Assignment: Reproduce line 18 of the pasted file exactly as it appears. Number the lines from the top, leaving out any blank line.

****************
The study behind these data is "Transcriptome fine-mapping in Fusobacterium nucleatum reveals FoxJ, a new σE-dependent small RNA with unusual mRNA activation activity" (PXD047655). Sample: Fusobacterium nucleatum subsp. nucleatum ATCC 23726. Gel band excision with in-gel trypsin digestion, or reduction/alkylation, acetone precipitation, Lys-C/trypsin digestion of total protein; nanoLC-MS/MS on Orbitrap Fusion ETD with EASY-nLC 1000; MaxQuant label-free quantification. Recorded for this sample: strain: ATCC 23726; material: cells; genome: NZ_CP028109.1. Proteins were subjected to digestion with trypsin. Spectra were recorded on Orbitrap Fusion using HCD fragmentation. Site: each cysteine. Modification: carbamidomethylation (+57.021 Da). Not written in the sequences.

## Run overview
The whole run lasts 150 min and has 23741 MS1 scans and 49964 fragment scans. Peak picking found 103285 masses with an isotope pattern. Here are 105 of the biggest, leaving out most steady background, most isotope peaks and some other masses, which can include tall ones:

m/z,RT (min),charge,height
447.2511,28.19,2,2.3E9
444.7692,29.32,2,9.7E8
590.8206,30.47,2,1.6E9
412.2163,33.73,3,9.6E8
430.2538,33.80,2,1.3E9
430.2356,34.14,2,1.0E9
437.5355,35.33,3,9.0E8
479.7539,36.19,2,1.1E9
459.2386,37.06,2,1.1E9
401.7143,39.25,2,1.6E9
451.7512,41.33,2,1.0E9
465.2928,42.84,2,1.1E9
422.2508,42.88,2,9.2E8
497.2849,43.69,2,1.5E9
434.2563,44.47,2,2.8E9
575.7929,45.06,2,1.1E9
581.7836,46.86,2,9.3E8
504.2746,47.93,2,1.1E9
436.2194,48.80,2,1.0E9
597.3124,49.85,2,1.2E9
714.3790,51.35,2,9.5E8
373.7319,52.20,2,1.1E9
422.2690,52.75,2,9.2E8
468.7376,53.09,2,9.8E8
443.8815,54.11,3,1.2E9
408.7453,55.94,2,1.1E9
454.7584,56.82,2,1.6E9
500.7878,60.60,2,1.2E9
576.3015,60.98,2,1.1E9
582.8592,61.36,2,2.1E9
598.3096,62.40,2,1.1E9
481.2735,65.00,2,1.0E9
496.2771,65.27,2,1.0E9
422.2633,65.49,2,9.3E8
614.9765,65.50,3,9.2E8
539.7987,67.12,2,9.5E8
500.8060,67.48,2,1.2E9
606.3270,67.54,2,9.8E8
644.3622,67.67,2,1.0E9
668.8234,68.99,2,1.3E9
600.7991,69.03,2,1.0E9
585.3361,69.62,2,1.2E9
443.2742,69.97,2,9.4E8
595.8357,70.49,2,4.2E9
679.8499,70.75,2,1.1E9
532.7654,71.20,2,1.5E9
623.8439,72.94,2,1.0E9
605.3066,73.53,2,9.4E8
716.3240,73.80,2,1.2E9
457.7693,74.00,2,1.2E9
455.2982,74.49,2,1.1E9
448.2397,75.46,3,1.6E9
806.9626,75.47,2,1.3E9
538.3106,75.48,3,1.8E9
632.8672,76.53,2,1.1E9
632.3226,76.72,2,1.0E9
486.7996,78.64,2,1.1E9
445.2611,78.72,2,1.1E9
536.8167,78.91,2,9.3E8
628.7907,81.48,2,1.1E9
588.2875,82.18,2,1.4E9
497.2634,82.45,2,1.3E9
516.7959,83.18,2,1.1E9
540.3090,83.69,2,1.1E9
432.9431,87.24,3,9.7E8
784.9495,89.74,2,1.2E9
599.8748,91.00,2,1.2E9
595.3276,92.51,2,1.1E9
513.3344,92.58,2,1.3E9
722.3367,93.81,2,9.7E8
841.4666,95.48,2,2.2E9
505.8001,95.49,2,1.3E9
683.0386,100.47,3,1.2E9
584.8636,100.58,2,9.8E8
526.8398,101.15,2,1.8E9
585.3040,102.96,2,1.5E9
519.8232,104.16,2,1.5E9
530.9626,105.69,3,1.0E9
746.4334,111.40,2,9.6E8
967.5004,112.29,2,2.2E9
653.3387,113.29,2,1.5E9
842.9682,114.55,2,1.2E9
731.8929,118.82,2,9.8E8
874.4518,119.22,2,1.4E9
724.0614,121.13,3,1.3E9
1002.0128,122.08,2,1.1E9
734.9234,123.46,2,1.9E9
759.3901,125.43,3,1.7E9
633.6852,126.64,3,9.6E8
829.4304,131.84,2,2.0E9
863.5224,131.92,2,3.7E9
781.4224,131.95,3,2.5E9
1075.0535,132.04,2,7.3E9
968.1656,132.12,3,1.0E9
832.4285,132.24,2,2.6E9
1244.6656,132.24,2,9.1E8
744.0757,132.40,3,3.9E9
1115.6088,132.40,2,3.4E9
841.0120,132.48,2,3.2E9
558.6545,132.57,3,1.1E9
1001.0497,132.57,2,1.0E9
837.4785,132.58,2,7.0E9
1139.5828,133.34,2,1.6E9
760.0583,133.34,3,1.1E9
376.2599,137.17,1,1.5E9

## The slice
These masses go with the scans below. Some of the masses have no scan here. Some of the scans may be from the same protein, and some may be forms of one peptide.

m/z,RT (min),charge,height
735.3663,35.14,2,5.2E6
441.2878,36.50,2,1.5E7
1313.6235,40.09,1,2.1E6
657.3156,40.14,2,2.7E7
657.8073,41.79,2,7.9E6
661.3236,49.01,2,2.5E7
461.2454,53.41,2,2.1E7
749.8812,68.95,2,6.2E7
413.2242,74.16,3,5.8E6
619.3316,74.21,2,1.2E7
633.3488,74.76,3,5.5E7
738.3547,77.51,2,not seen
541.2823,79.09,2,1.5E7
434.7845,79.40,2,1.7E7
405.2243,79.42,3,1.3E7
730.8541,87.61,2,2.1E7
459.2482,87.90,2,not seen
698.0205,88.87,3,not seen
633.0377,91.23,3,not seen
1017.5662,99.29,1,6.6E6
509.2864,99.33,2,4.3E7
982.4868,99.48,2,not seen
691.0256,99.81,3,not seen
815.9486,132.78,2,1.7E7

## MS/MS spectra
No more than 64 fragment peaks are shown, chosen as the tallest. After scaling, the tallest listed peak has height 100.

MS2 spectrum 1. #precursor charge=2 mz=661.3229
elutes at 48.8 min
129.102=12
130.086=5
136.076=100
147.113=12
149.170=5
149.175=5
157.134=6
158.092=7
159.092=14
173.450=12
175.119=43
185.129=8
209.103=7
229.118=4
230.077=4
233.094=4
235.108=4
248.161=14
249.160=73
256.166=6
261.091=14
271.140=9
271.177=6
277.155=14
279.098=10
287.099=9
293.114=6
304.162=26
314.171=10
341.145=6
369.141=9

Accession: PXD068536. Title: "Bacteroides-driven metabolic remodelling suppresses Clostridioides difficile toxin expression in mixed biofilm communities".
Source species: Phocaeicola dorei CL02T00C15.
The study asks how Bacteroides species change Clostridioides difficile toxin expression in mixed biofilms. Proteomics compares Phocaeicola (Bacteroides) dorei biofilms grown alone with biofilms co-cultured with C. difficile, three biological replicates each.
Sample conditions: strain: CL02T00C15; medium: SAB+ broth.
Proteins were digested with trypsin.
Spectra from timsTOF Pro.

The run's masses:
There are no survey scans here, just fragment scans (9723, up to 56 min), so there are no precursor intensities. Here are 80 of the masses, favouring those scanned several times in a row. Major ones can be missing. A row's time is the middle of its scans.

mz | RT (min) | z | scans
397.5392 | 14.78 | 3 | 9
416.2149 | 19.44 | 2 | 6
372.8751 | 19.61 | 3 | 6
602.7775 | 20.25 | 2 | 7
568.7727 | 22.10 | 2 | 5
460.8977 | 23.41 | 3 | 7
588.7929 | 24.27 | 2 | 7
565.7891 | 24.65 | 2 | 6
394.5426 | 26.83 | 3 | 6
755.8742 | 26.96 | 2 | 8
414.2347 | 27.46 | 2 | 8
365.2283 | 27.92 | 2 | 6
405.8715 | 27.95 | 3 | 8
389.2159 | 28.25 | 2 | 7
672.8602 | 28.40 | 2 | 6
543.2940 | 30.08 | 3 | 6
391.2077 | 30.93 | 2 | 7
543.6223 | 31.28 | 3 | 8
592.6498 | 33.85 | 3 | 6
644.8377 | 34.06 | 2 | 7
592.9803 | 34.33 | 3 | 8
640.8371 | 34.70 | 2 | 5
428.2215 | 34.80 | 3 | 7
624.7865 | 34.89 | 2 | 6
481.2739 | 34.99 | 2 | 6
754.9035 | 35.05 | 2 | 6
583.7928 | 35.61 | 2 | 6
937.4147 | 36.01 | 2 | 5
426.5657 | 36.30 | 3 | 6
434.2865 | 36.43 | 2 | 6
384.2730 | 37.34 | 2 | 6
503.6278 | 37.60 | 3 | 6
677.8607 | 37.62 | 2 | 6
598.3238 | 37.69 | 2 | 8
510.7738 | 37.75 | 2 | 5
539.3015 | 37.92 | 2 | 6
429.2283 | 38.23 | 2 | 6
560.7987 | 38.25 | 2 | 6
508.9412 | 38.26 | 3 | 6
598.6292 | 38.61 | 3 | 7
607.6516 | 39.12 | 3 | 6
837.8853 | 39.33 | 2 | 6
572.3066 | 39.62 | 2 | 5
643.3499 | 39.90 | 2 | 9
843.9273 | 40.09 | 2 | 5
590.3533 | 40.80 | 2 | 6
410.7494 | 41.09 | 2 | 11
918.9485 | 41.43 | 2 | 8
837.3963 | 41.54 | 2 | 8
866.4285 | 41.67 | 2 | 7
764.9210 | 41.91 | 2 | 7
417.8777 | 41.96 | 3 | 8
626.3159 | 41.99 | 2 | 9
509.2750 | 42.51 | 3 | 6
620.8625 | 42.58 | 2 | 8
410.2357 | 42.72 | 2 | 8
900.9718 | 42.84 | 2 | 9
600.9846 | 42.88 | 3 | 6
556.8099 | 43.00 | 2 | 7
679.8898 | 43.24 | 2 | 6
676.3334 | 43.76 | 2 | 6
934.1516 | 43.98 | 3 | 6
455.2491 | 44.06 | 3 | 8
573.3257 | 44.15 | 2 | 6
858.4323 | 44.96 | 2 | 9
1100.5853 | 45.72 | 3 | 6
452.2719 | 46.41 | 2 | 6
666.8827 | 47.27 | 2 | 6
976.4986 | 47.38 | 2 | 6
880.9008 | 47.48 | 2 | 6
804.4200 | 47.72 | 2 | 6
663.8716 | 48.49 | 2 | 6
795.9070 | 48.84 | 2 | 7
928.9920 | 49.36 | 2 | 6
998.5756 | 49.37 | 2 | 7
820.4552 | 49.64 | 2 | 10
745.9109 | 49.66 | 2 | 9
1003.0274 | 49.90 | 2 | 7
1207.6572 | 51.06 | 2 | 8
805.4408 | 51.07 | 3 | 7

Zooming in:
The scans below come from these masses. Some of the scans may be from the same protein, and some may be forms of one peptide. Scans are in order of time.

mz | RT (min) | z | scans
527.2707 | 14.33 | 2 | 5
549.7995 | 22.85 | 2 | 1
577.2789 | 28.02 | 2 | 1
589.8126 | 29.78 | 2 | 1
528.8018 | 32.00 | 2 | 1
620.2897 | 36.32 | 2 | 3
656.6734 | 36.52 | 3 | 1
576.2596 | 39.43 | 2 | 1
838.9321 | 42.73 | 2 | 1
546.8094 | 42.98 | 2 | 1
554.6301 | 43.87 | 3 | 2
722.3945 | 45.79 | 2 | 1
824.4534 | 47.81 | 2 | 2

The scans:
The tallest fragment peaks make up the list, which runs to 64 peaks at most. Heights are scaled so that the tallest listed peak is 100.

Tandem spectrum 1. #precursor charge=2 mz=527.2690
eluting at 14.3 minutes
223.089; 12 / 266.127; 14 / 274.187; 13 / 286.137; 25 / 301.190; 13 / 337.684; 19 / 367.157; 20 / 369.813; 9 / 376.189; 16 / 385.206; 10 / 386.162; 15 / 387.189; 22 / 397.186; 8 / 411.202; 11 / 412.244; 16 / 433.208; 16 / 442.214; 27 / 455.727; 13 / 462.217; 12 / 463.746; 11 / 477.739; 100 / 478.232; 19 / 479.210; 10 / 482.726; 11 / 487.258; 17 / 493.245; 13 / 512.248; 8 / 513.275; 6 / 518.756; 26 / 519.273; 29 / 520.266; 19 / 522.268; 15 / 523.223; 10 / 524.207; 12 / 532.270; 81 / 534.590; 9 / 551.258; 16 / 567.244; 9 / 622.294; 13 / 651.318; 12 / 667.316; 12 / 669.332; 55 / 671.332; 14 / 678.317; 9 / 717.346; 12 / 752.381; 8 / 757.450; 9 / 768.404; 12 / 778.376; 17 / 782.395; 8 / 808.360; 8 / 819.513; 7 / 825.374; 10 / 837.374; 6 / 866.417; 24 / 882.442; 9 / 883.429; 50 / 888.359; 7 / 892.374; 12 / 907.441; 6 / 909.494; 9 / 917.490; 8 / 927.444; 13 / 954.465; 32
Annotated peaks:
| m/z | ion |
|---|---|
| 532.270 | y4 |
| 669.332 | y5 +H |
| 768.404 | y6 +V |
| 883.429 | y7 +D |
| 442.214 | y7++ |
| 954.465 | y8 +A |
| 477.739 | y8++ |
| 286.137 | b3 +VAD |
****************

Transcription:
497.2849,43.69,2,1.5E9